Ah, the app rating system: the scourge of the digital publisher. Empire, before its migration, had a fantastic app, rated at 4.5 stars in the Apple App Store. Immediately after migration, 1-star reviews proliferated, which was demoralising, because the new app is absolutely no worse than its predecessor. The issues are still brilliantly crafted and fully interactive. In fact, the new software is better for us, because internal workflows have become so much more efficient and license fees slashed, saving time and money.
I’m sure Empire’s star rating will rise again when people get used to the new app and after we release some performance updates. But still, how many of you have baulked at installing a 1-star app because of its rating? I know I have. So, the migration definitely cost us, though we’ll never know how much – and all through something that was largely out of our control.
Getting someone to download the app is half the battle won. A download is a customer entering your tunnel of love, so to speak; the start of your chance to engage with them intimately and win them over – not just with top-quality specialist interactive content that is laser-targeted to their personal interests, but with a slick in-app experience and integrated CRM tools.
With good attribution tracking, push-priming and CRM, you can see where your users have come from and see which marketing strategies are working best. You can utilise analytics to track behaviours, collecting data as you go. You can segment databases and communicate with your readers via pushes (and emails, if you can get email addresses). You can offer specific subs deals to specific datasets.
In our brainstorm, we ran through all this. We ran through the importance of having a smart user interface (a really good UI is one of our current weaknesses) and talked about learning from the gaming industry and the likes of Pokémon Go. (Don’t laugh – I’m being serious! In Pokémon Go, if you enter the app every day, you start a ‘seven day streak’ that results in more experience points, more prizes and more chance of catching one of those rare monster things. Why not something similar in a digital magazine app, with the reward of a free issue when you complete a weekly engagement-related ‘task’?)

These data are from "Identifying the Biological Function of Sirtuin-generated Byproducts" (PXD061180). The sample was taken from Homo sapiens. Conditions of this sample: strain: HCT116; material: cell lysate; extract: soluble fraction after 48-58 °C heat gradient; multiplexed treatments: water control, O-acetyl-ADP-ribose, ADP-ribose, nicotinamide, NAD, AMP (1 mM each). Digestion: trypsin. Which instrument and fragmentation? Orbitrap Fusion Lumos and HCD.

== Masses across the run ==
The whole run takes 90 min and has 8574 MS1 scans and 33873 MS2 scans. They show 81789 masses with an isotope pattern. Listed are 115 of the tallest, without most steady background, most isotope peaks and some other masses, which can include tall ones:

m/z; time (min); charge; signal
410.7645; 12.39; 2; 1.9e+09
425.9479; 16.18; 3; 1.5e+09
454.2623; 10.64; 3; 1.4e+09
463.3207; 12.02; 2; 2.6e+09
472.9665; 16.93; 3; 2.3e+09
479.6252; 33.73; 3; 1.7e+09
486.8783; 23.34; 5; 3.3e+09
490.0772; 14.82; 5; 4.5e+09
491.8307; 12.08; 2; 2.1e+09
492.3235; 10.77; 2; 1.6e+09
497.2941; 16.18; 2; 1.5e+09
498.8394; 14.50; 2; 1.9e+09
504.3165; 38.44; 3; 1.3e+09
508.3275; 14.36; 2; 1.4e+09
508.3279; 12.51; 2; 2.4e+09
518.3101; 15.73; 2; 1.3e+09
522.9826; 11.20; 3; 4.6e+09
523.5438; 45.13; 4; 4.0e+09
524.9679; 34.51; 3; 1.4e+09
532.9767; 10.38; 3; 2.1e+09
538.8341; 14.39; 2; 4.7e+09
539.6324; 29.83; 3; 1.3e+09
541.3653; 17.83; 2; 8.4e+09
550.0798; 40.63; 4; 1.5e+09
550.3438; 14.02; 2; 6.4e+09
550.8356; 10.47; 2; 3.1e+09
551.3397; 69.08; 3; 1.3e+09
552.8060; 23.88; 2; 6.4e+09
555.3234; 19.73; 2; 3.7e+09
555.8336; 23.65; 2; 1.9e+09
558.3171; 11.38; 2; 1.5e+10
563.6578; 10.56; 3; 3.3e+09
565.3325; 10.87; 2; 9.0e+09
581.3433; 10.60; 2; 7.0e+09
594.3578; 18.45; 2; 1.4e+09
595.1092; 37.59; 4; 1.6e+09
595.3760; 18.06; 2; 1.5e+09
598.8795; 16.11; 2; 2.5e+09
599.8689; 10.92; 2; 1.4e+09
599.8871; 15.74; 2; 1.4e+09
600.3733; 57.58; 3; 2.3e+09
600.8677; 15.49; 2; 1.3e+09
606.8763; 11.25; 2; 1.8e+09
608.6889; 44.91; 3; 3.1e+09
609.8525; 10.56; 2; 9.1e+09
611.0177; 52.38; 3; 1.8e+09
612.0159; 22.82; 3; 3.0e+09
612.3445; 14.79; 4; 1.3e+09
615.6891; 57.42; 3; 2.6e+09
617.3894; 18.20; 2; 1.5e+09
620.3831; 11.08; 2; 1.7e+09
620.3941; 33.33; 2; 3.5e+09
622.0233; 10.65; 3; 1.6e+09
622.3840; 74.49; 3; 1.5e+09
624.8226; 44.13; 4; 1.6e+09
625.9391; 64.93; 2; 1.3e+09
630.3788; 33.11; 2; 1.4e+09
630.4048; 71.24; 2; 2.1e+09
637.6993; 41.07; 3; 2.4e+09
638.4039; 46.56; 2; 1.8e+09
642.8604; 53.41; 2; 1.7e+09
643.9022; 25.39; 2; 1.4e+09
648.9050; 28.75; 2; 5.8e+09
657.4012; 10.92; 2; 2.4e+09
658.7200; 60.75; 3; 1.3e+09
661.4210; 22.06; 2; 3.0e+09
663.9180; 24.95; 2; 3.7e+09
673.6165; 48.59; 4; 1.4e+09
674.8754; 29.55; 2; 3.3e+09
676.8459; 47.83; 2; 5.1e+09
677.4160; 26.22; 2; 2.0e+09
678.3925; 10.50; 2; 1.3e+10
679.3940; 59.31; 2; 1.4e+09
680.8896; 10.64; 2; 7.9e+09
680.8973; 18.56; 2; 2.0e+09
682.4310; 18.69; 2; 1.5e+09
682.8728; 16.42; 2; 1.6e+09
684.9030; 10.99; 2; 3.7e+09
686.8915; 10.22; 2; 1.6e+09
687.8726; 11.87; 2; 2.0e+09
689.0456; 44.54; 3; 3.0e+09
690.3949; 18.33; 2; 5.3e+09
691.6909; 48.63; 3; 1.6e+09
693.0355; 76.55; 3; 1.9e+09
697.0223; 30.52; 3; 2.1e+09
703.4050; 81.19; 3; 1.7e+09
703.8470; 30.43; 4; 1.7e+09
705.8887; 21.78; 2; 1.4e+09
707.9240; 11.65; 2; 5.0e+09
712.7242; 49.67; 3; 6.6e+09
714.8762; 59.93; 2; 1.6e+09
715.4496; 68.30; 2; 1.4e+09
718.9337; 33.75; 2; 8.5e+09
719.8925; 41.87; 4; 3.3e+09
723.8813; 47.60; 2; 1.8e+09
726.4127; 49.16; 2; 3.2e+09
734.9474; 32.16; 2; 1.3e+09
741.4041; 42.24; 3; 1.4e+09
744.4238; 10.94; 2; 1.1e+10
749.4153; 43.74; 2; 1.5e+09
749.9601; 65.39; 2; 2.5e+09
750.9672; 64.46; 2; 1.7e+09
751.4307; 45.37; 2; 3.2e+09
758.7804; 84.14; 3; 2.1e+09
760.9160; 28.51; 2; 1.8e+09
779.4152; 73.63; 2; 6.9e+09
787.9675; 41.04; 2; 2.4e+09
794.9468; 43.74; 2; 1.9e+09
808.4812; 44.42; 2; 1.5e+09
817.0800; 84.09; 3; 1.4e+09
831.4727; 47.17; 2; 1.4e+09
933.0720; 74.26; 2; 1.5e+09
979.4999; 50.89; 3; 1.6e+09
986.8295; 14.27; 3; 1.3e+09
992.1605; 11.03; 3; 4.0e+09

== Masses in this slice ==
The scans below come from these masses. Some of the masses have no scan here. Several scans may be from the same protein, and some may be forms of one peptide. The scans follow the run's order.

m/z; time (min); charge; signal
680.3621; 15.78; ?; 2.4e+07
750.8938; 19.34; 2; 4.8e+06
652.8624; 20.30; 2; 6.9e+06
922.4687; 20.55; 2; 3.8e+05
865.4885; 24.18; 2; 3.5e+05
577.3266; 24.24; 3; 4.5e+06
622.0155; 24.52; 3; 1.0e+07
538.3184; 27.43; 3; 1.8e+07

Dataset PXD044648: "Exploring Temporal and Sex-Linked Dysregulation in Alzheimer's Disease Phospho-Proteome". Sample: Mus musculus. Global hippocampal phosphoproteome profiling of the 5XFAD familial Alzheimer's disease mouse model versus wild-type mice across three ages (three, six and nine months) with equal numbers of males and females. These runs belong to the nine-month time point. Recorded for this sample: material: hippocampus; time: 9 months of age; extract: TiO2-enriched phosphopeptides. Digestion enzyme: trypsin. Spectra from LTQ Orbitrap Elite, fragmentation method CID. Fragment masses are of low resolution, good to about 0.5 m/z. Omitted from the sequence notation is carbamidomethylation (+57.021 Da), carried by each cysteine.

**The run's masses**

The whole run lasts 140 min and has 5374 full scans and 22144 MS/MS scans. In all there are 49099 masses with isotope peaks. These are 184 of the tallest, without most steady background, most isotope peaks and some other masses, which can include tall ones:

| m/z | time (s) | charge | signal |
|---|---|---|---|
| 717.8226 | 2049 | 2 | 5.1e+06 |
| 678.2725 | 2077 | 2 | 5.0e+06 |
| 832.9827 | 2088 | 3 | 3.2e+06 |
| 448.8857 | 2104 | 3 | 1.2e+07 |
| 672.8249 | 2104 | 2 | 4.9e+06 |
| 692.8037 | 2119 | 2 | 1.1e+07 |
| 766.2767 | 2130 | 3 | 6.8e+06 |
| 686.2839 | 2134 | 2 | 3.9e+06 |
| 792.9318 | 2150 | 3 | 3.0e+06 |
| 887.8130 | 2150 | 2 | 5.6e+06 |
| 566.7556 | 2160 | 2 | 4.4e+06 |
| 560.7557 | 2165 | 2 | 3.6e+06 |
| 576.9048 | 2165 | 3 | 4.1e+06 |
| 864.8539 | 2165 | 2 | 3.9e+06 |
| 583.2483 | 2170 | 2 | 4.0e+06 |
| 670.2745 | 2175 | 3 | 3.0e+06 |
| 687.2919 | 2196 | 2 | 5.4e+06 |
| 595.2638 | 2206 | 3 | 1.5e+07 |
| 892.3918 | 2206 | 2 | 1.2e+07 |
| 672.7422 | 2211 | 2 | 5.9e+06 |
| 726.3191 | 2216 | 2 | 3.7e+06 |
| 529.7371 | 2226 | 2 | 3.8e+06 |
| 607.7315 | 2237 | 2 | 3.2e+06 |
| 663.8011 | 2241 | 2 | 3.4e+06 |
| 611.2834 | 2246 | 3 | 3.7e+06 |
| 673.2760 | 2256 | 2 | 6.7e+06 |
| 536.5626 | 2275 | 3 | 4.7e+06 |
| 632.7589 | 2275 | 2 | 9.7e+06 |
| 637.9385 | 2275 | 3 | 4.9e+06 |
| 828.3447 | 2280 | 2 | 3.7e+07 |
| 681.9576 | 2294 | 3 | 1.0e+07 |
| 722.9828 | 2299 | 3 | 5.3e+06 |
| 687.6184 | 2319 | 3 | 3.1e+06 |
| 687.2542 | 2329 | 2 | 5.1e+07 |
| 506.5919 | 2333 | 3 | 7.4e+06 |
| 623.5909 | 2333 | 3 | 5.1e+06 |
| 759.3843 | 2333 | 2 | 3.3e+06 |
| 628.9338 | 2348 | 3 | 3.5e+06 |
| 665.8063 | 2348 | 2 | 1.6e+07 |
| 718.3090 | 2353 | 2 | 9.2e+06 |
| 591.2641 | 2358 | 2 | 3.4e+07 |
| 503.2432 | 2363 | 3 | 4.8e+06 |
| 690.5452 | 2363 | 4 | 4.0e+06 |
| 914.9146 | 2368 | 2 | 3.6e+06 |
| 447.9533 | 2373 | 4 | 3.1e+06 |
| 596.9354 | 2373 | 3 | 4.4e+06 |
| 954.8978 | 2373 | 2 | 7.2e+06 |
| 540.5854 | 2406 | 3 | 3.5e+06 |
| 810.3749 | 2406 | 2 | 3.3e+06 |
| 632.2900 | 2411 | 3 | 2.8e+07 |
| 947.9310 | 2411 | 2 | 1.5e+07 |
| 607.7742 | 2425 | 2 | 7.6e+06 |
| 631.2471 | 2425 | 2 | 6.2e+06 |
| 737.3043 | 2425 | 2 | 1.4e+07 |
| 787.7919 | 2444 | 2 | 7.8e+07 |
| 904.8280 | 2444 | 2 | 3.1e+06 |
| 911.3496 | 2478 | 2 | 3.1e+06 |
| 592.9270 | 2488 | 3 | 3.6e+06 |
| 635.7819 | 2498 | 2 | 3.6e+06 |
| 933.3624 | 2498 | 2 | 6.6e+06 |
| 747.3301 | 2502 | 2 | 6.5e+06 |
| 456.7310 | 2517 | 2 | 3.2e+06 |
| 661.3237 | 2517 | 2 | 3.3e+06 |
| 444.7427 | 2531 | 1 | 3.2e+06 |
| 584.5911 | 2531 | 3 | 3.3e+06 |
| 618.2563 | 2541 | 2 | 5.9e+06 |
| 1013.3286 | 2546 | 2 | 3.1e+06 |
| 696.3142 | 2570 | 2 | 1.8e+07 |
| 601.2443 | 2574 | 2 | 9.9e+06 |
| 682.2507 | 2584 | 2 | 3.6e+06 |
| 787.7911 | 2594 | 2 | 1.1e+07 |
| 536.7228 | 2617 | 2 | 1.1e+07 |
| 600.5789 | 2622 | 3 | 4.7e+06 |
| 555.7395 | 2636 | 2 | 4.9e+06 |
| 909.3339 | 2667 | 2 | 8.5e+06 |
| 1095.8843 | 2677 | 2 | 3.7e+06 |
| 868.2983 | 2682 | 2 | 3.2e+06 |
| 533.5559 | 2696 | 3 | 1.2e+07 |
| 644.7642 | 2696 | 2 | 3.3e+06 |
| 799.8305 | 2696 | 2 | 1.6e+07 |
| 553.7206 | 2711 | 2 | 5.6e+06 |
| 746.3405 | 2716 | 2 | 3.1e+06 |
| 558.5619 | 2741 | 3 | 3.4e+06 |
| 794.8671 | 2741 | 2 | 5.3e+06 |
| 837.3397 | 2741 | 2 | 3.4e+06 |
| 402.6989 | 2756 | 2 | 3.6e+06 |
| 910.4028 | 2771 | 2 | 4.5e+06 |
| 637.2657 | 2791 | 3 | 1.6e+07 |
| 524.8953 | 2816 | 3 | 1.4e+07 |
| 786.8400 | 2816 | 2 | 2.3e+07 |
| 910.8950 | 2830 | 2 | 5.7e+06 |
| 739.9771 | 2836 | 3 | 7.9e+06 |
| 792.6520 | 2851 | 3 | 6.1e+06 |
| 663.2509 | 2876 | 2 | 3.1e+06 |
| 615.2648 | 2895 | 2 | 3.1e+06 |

But then, of course, you hit the problem that the majority of your magazines are periodical editions, and – again from our analytics – we know that engagement in our apps is negligible for 25 out of 30 days every month. Even on the weeklies, engagement is only strong on the day of publication, the day after and maybe for a day over the weekend. Three days out of seven, max. What an opportunity, wasted.
So, we talked about incorporating continuous publishing in our apps, pushing content from our dedicated websites into the app – done in such a way that Bauer’s websites still get their traffic figures and ad views, but allow us to engage daily or hourly with people who adore the specialist content we’re serving them.
When you wake up in the morning and look at your phone, you might check out Facebook first. Then you might check out the news. Or Twitter, or Snap, or Instagram. But the third or fourth app you launch? We want that to be one of ours. We want to become your habit. And, if we’re making apps that are easy to engage with and give consumers content they have a personal affinity with and love of, then why shouldn’t our apps become a habit?
People at the top of the publishing game are often sceptical about the potential of digital magazines. “They will never work”, they say. Rubbish, I say! Of course they can work. In the five years I’ve been running Bauer’s ePublishing business, I’ve delivered year-on-year growth each and every year, in terms of revenues and digital edition downloads.
But you need to get EVERY part of the equation bang on the money. Then you need to keep it that way. And that’s not easy.